Omar’s Review for Eleventh Cycle (Mistland #1) by Kian N. Ardalan
Two takeaways from ‘Eleventh Cycle:’
1) It’s no-holds-barred Grimdark, with all the expectations that come with that
2) You’ll grow to care about most, if not all, of the main POV characters – which ^see above, is probably not always a good thing for your tear ducts.
Book blurb excerpt: It has been a thousand years since the last Seed abandoned their duty. The mists are closing in. Finally, the Morning Bell tolls. A new Seed is born, but is it too late?
The rot eats away at mortals. The Witnesses pray so that they may not turn into one of the forgotten. And the constricting mists infect the lands with fear.
I’ll preface this by saying that I’ve never really been a fan of Grimdark, or horror, or any combination and permutation of these. But I do have respect for it – if only for the emotional reactions that it forces out of you. Eleventh Cycle, while not pulling punches (the content warning comes early), elicits an emotional connection between the trials of the POV characters and the reader.
What made it even more interesting was the drawing from some of the scariest elements of our history – the ‘othering’ of people we see as ignorant tribes and the use of organised religion to help justify the process. Of course, in the case of Minethria, the world in which Eleventh Cycle takes place, the gods and their offspring/court are much more tangible than our own circumstances. The lore that’s introduced in relation to this court of the ‘Elders’ on Mount Morniar is hopefully going to be expanded on in subsequent entries in the series, especially the exploits of the earlier ‘Seeds’ of which this book introduces the Eleventh (?). The worldbuilding in this story is *chef’s kiss.*
The cast of characters and the main POV characters are exceptionally well-realised, to the point where you feel real emotions either towards them or their actions: Nora, the battle-hardened warrior desperate to prove herself; Dalila, the innocent country girl thrown into a strange world; Erefiel, the legendary son of an even more legendary immortal father; Chrona, a son of the Akar with an unusual relationship to the humans; and the Eleventh Seed themselves.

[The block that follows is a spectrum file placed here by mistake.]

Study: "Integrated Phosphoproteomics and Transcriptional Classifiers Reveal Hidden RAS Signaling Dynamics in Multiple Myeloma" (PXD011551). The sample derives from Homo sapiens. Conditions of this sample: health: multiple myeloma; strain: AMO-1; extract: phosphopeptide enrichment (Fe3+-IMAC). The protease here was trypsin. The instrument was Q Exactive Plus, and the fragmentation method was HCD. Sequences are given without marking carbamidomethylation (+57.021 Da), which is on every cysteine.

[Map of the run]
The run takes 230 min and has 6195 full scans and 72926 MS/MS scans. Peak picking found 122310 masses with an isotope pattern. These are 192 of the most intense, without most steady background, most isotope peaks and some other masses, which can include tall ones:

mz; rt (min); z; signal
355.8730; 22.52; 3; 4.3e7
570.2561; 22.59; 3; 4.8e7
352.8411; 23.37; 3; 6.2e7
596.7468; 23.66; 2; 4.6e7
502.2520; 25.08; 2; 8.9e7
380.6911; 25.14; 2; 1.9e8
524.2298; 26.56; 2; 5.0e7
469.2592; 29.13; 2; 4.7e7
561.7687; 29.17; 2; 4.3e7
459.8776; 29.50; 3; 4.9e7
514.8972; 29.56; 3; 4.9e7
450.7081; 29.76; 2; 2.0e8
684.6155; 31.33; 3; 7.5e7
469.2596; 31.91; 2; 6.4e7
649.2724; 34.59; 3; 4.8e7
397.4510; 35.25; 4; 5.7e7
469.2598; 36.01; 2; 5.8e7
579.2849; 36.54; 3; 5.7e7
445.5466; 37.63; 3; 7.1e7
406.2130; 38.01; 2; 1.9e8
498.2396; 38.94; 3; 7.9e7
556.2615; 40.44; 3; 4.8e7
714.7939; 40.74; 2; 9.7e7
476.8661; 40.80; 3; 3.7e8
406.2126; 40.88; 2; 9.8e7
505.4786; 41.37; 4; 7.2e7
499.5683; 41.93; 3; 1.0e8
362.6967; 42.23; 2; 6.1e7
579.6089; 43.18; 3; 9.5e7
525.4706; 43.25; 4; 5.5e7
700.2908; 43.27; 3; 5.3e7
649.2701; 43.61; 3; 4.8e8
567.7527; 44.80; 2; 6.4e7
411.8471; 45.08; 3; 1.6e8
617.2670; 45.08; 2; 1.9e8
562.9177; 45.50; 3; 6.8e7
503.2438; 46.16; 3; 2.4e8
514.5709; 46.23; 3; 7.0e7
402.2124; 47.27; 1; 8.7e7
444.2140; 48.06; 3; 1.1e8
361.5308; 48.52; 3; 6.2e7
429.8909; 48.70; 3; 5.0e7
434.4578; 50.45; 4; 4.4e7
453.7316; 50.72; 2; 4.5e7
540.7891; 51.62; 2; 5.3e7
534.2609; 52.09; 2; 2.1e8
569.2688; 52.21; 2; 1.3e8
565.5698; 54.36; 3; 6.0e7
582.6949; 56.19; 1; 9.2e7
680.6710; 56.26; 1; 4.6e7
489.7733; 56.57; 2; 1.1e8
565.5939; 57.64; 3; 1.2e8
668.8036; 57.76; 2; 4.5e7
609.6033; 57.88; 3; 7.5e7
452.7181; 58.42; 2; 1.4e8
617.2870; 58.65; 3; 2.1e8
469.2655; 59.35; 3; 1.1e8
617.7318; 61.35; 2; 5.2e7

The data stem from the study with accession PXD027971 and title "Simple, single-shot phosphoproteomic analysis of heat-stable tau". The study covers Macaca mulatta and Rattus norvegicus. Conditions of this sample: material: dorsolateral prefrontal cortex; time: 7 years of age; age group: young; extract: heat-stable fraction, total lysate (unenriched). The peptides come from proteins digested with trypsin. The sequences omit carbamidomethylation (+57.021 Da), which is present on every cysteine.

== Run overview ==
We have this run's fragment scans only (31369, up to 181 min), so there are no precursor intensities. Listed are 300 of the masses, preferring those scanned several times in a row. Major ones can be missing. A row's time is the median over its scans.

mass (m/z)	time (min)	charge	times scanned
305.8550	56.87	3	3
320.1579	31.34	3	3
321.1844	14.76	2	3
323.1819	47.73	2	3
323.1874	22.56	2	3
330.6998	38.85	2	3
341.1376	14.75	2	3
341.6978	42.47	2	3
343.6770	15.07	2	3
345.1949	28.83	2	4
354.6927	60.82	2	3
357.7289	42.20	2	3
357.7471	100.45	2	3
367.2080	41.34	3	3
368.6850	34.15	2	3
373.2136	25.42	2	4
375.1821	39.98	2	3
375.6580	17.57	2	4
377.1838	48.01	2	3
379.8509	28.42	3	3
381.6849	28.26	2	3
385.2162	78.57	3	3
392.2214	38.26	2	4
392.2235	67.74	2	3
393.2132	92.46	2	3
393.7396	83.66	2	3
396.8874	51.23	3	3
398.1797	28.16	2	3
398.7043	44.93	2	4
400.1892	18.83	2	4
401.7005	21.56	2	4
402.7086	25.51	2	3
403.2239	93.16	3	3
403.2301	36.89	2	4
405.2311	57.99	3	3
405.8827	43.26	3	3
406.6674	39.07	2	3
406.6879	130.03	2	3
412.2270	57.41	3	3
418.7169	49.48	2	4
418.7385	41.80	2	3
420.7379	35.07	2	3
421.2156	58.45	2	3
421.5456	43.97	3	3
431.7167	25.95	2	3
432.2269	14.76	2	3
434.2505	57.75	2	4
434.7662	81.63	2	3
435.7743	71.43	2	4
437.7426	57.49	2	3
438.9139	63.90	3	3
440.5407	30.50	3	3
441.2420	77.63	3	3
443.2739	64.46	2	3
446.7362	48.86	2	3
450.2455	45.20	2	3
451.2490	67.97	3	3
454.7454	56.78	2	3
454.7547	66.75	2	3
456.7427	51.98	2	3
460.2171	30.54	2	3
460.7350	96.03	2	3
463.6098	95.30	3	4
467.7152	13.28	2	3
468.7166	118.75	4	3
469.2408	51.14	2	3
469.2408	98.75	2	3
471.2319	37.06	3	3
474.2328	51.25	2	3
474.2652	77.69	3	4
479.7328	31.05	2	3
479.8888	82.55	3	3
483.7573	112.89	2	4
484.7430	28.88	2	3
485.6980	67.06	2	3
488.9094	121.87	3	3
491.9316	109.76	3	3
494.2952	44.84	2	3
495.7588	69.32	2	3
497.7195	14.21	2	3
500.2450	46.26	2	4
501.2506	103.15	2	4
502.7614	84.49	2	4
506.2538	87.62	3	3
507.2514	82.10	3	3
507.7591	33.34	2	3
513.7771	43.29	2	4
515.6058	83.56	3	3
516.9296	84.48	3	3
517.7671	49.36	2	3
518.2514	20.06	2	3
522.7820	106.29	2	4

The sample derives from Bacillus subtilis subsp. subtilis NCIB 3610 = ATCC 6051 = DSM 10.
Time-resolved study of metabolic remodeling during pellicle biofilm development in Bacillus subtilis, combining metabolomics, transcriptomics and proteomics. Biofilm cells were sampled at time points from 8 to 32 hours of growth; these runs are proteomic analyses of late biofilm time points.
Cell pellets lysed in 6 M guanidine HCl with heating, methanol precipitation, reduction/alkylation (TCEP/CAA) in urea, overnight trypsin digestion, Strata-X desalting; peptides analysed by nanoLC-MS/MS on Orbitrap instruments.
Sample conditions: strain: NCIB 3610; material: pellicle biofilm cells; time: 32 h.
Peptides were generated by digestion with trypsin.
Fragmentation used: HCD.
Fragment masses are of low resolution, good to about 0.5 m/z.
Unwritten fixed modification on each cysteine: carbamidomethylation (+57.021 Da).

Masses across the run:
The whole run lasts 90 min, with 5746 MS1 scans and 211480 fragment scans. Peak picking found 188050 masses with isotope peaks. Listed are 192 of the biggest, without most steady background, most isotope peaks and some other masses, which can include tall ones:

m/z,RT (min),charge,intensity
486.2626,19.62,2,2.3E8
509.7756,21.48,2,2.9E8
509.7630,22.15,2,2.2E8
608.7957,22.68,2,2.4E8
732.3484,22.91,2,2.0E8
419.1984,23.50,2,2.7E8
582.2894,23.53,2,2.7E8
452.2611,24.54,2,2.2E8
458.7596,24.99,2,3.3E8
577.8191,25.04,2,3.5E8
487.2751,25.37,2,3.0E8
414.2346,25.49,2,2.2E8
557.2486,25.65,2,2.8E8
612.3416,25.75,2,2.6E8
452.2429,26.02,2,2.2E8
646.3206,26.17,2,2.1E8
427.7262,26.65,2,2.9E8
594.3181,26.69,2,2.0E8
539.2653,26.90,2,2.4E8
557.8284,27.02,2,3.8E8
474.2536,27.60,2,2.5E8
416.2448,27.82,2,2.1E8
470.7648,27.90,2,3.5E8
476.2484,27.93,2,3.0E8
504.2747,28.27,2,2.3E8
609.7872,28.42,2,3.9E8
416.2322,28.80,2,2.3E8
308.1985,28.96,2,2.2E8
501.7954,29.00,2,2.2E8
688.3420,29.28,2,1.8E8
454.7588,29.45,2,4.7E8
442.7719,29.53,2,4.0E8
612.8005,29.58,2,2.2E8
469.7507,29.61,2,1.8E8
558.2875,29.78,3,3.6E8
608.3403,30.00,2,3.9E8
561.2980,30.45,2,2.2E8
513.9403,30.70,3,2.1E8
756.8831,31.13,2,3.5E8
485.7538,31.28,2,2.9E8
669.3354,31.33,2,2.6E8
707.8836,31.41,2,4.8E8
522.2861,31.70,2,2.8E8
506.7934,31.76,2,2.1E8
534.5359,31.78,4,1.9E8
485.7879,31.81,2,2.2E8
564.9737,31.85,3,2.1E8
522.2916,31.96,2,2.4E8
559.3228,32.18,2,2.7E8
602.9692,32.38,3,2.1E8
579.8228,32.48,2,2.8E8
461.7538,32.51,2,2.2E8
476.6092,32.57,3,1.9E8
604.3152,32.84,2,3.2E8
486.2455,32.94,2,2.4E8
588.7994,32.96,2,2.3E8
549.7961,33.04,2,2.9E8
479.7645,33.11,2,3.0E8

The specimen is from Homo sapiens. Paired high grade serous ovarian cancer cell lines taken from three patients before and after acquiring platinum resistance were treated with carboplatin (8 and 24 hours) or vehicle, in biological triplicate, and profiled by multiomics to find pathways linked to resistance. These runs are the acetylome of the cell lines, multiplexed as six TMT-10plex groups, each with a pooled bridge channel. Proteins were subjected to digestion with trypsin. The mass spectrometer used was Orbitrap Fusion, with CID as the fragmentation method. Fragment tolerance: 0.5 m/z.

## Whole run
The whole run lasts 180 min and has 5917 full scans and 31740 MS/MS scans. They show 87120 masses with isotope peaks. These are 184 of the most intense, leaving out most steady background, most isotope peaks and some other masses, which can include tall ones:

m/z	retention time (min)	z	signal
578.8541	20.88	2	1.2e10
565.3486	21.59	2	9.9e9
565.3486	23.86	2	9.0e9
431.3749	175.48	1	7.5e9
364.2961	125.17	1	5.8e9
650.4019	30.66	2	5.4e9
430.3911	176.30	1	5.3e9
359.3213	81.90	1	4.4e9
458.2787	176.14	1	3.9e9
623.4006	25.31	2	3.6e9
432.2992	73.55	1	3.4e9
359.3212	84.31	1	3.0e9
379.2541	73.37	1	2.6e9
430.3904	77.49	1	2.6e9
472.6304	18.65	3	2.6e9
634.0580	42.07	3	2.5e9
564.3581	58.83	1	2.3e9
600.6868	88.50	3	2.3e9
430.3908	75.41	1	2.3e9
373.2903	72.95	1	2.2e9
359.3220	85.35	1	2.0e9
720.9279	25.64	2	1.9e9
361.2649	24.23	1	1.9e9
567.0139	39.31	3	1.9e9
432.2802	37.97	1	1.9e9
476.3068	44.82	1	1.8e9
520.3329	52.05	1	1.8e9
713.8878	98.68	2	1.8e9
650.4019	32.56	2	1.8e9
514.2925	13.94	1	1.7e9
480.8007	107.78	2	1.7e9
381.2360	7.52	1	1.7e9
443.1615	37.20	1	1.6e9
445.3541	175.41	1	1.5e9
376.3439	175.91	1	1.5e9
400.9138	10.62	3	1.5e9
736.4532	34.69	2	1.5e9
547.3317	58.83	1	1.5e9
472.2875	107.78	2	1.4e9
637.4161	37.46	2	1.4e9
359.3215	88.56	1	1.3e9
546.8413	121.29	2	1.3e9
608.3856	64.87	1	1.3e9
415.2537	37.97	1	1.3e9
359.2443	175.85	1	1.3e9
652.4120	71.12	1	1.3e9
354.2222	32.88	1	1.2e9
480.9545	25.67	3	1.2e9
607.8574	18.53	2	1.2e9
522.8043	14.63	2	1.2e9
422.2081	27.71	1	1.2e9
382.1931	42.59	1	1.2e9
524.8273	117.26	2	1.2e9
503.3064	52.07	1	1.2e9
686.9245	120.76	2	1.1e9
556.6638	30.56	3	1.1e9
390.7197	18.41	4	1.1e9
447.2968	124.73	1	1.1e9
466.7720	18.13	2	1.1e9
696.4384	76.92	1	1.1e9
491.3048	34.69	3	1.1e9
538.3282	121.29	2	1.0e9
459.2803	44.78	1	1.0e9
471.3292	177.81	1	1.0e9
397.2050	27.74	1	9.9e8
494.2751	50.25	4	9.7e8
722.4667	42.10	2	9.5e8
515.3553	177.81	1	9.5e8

The two standout characters for me were Chrona and Nora. I, for one, found myself interestingly most captured by Chrona’s story as he navigated multiple worlds and his own changing perspective of who he is vs what his history says about him. Nora’s own path was the most infuriating and heartbreaking at the same time, and where the Grimdark elements of the story really shone through in their most violent and gory way. Her journey is a hard read.
The book isn’t a perfect one…there are some grammatical/formatting errors that stand out sometimes, and for me, the intimate/sex scenes took me out a bit in how they were written. However, this is an indie novel and honestly the overall scope and characterisation in the story vastly outweigh those issues.
I wavered between a 5 star rating, as I was thinking about this book and the characters for quite some time after, and a 4 star review due to the grimdark content which I honestly just don’t have a huge appetite for in how I use fantasy to get away. However, Kian Ardalan’s world is so well thought out, and so deep and rich that you have to give due respect to this wonderful indie novel, and the start of the Mistland series.